Can Police Search My Trunk?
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Overview of Police Searches
The 4th Amendment of the Constitution protects individuals from unreasonable searches and seizures. The protection against unreasonable searches and seizures extends to people and property, and applies in places where there is a reasonable expectation of privacy.
Generally, before conducting a search, police need a warrant. Before a search warrant may be issued, the 4th Amendment requires the officer to have probable cause. Thus, where someone has a reasonable expectation of privacy, the police need a warrant before they can conduct a search.
However, there are a handful of notable exceptions:
- Exigent Circumstances: Exigent circumstances include ongoing emergencies, dangerous situations and the like.
- Consent: If someone agrees to be searched, the police do not need a warrant.
- Plain View: If an object in clearly visible, it does not need to be described in a warrant to be seized.
- Administrative Searches: A search conducted for any purpose other than law enforcement, such as to board an aircraft, do not require a warrant.
- Stop and Frisk: Although some stop and frisk practices in large cities are coming under scrutiny, police can generally stop someone based on a hunch, ask a few questions, and if that hunch develops into reasonable suspicion, pat the suspect down for weapons.
- Incident to a Lawful Arrest: If an officer lawfully arrests someone, they can conduct a search for weapons or contraband.
Note that the search requirement is lower for automobiles. If police have probable cause that a car has contraband or evidence of a crime, they may search parts and containers of the car where they may discover that evidence.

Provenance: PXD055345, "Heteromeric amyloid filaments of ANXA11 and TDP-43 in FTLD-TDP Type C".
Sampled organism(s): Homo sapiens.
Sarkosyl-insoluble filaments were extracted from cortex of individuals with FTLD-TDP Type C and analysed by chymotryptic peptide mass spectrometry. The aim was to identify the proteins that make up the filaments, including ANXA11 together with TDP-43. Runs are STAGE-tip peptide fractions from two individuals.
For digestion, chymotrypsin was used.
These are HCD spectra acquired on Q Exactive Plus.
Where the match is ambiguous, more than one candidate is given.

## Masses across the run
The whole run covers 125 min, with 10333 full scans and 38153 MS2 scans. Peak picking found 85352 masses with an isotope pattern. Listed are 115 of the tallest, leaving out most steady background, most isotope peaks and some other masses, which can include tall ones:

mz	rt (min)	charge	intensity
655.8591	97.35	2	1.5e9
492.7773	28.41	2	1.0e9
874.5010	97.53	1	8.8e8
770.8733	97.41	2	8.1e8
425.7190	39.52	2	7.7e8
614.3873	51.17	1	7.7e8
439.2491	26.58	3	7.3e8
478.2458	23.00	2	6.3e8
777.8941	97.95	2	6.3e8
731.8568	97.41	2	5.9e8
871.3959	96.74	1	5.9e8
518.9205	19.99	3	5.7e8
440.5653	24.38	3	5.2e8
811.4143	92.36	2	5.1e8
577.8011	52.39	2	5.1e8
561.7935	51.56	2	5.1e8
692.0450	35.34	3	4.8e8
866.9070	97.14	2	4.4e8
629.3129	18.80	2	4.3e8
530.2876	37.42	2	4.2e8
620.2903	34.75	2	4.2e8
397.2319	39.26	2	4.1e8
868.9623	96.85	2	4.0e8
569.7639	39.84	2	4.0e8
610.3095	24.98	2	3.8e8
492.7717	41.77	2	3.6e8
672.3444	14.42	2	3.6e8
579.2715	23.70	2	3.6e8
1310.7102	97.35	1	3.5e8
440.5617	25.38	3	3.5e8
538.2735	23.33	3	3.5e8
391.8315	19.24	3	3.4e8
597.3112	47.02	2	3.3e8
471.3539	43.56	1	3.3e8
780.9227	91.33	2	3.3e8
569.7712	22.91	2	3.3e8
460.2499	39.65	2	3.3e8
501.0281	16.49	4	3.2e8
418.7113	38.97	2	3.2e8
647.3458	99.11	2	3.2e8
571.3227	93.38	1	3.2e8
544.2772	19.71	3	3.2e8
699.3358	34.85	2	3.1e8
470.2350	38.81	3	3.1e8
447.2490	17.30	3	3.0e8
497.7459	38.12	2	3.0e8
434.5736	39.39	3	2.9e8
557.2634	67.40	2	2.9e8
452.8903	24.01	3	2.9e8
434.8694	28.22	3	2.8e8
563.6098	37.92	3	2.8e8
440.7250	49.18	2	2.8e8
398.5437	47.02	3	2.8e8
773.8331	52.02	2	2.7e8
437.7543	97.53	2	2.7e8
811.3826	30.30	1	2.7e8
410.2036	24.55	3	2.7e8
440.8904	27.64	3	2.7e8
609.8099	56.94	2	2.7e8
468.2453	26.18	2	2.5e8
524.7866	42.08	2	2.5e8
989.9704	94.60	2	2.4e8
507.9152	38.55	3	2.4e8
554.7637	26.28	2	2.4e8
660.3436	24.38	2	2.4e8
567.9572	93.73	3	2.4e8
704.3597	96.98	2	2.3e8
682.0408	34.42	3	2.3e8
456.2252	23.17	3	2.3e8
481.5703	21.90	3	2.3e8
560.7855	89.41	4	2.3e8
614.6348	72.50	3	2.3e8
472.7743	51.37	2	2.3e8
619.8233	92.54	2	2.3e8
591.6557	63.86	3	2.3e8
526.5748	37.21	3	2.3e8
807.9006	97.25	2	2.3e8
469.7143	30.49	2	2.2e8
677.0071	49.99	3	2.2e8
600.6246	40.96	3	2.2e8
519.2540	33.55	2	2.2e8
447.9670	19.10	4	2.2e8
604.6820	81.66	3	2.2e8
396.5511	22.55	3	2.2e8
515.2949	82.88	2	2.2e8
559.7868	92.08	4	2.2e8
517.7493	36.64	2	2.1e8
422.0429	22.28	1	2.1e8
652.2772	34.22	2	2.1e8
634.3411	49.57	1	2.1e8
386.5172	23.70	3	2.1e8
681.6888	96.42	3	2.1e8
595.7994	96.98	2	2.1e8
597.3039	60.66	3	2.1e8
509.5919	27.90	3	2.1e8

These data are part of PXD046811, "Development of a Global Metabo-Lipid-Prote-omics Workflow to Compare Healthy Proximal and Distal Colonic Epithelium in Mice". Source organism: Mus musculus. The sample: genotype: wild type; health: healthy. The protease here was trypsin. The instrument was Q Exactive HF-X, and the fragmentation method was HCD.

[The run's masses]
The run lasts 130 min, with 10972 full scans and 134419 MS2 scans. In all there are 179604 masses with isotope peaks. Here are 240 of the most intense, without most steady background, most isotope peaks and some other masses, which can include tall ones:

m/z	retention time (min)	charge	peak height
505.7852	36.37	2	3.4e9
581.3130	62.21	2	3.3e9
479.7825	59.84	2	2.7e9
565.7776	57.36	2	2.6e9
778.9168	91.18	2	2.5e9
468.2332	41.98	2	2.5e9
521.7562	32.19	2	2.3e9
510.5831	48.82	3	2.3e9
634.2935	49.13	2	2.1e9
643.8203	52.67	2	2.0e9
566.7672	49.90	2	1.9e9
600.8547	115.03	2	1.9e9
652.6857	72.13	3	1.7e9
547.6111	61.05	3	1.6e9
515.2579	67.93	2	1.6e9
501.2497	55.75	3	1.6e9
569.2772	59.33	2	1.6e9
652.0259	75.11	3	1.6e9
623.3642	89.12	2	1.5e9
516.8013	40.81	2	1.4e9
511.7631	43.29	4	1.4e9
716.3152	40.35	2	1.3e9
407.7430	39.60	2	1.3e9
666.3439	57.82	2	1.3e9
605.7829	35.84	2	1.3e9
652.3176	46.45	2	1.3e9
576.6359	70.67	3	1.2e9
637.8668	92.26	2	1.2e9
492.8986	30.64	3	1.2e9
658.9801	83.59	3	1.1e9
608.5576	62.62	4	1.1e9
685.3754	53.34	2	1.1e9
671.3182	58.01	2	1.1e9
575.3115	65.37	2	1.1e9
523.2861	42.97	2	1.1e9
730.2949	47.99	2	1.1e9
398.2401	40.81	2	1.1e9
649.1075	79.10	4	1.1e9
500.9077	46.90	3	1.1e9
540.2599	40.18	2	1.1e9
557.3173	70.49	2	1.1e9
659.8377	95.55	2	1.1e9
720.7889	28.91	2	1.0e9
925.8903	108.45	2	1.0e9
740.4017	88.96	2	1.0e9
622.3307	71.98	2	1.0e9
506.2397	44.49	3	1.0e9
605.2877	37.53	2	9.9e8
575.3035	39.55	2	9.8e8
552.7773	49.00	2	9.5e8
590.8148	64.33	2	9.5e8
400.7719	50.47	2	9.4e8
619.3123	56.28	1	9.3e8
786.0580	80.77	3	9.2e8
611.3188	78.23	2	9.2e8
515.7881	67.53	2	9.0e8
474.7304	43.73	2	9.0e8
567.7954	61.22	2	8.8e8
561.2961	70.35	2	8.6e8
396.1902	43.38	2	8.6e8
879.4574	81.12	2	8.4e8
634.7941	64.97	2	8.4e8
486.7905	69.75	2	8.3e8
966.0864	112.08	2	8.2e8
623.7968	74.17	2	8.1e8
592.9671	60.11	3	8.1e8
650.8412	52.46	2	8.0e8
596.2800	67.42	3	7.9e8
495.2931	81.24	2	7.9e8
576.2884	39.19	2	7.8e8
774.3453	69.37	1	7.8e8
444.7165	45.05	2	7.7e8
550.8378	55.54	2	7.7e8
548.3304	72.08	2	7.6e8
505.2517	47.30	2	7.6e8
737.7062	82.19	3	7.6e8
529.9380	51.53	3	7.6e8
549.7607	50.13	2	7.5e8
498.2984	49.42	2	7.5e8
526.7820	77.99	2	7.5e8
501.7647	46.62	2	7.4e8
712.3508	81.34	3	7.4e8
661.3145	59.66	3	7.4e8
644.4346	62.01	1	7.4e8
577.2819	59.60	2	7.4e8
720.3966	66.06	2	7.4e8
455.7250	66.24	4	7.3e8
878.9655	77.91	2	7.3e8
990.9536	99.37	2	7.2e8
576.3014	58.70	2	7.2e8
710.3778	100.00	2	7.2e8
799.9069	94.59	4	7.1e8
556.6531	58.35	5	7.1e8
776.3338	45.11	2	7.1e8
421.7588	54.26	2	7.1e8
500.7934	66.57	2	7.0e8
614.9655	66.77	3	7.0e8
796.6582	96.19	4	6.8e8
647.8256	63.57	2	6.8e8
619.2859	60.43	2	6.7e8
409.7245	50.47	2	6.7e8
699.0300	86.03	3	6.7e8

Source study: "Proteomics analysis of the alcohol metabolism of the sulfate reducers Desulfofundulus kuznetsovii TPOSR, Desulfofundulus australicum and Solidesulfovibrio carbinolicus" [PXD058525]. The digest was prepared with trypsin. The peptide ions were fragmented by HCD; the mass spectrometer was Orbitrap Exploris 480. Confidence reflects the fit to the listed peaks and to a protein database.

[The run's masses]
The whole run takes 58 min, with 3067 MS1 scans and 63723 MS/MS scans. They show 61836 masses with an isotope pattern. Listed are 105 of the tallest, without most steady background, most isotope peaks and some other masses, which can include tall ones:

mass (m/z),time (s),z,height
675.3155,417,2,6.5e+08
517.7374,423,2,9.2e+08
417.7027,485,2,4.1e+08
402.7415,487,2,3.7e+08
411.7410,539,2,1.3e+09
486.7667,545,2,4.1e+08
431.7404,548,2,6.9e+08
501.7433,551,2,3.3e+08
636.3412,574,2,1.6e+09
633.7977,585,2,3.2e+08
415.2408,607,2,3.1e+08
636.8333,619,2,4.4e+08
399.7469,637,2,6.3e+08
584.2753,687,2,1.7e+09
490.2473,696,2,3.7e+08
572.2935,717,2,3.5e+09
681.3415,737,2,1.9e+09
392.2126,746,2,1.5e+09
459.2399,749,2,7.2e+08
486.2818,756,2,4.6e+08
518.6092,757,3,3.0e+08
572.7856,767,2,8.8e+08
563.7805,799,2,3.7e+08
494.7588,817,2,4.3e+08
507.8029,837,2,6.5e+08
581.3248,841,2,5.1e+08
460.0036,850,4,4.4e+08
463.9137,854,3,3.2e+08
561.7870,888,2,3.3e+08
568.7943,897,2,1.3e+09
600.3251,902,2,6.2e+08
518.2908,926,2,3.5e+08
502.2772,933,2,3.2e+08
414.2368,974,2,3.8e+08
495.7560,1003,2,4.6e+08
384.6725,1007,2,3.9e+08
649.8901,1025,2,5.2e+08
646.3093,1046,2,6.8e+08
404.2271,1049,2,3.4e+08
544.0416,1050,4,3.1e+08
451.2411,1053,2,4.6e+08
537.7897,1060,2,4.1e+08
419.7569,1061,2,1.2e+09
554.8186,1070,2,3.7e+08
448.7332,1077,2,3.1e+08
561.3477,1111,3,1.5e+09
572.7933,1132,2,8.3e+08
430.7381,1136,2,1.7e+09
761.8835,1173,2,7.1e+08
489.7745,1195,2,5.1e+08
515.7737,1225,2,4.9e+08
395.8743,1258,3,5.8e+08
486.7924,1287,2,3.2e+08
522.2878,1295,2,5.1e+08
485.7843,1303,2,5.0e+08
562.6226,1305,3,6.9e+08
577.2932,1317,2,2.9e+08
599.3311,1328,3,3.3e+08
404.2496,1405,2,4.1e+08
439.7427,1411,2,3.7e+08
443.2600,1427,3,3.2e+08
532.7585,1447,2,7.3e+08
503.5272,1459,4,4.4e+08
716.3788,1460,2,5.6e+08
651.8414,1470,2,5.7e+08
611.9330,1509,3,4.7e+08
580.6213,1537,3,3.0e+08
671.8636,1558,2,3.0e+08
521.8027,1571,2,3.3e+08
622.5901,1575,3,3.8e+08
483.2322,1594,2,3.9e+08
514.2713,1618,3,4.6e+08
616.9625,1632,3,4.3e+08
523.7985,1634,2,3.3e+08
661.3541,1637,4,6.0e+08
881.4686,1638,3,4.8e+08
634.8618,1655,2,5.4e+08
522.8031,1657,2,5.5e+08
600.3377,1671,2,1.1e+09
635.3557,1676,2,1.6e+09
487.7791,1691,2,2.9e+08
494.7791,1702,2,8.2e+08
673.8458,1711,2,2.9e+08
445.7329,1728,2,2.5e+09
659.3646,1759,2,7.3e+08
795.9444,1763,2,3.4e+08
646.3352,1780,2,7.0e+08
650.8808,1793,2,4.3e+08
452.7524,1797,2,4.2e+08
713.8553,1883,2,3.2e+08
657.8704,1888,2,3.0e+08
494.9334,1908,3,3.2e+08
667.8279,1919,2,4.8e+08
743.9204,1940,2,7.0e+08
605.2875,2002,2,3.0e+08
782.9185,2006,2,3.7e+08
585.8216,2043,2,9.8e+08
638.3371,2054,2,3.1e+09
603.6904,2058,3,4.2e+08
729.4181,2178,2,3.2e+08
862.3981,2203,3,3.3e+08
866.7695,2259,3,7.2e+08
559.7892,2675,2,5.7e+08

Can Police Search My Trunk without a Warrant?
Yes. However, they can only do so in a couple of circumstances. The first is if the defendant consents to search. The second, and more common, is when the police develop probable cause that the trunk contains evidence of a crime.
As a general rule, probable cause will essentially give police the ability to search the entire car. While there are a few wrinkles to this rule, for all intents and purposes, probable cause is all the police need.
What Is Probable Cause and How Is It Formed?
The exact definition of probable cause will vary by jurisdiction. As a general definition, probable cause is specific and articulable facts that point to evidence of a crime being committed or about to be committed. The facts and situation must be of such a nature that an objective, reasonable person would believe criminal activity is afoot.
With respect to trunks, police may develop probable cause to search in a myriad of ways. A dog sniff may alert them to the possible presence of drugs. Likewise, small bags and digital scales may also lead the police to believe that a large quantity of narcotics may be found not only in the passenger compartment, but in the trunk as well.
Do I Need a Lawyer?
If you have been pulled over and have a question concerning a search that was conducted on your automobile, you should strongly consider contacting a criminal defense lawyer immediately. A criminal conviction has serious consequences, and only an experienced attorney can effectively challenge a search.
Consult a Lawyer - Present Your Case Now!
Last Modified: 06-22-2015 10:36 AM PDT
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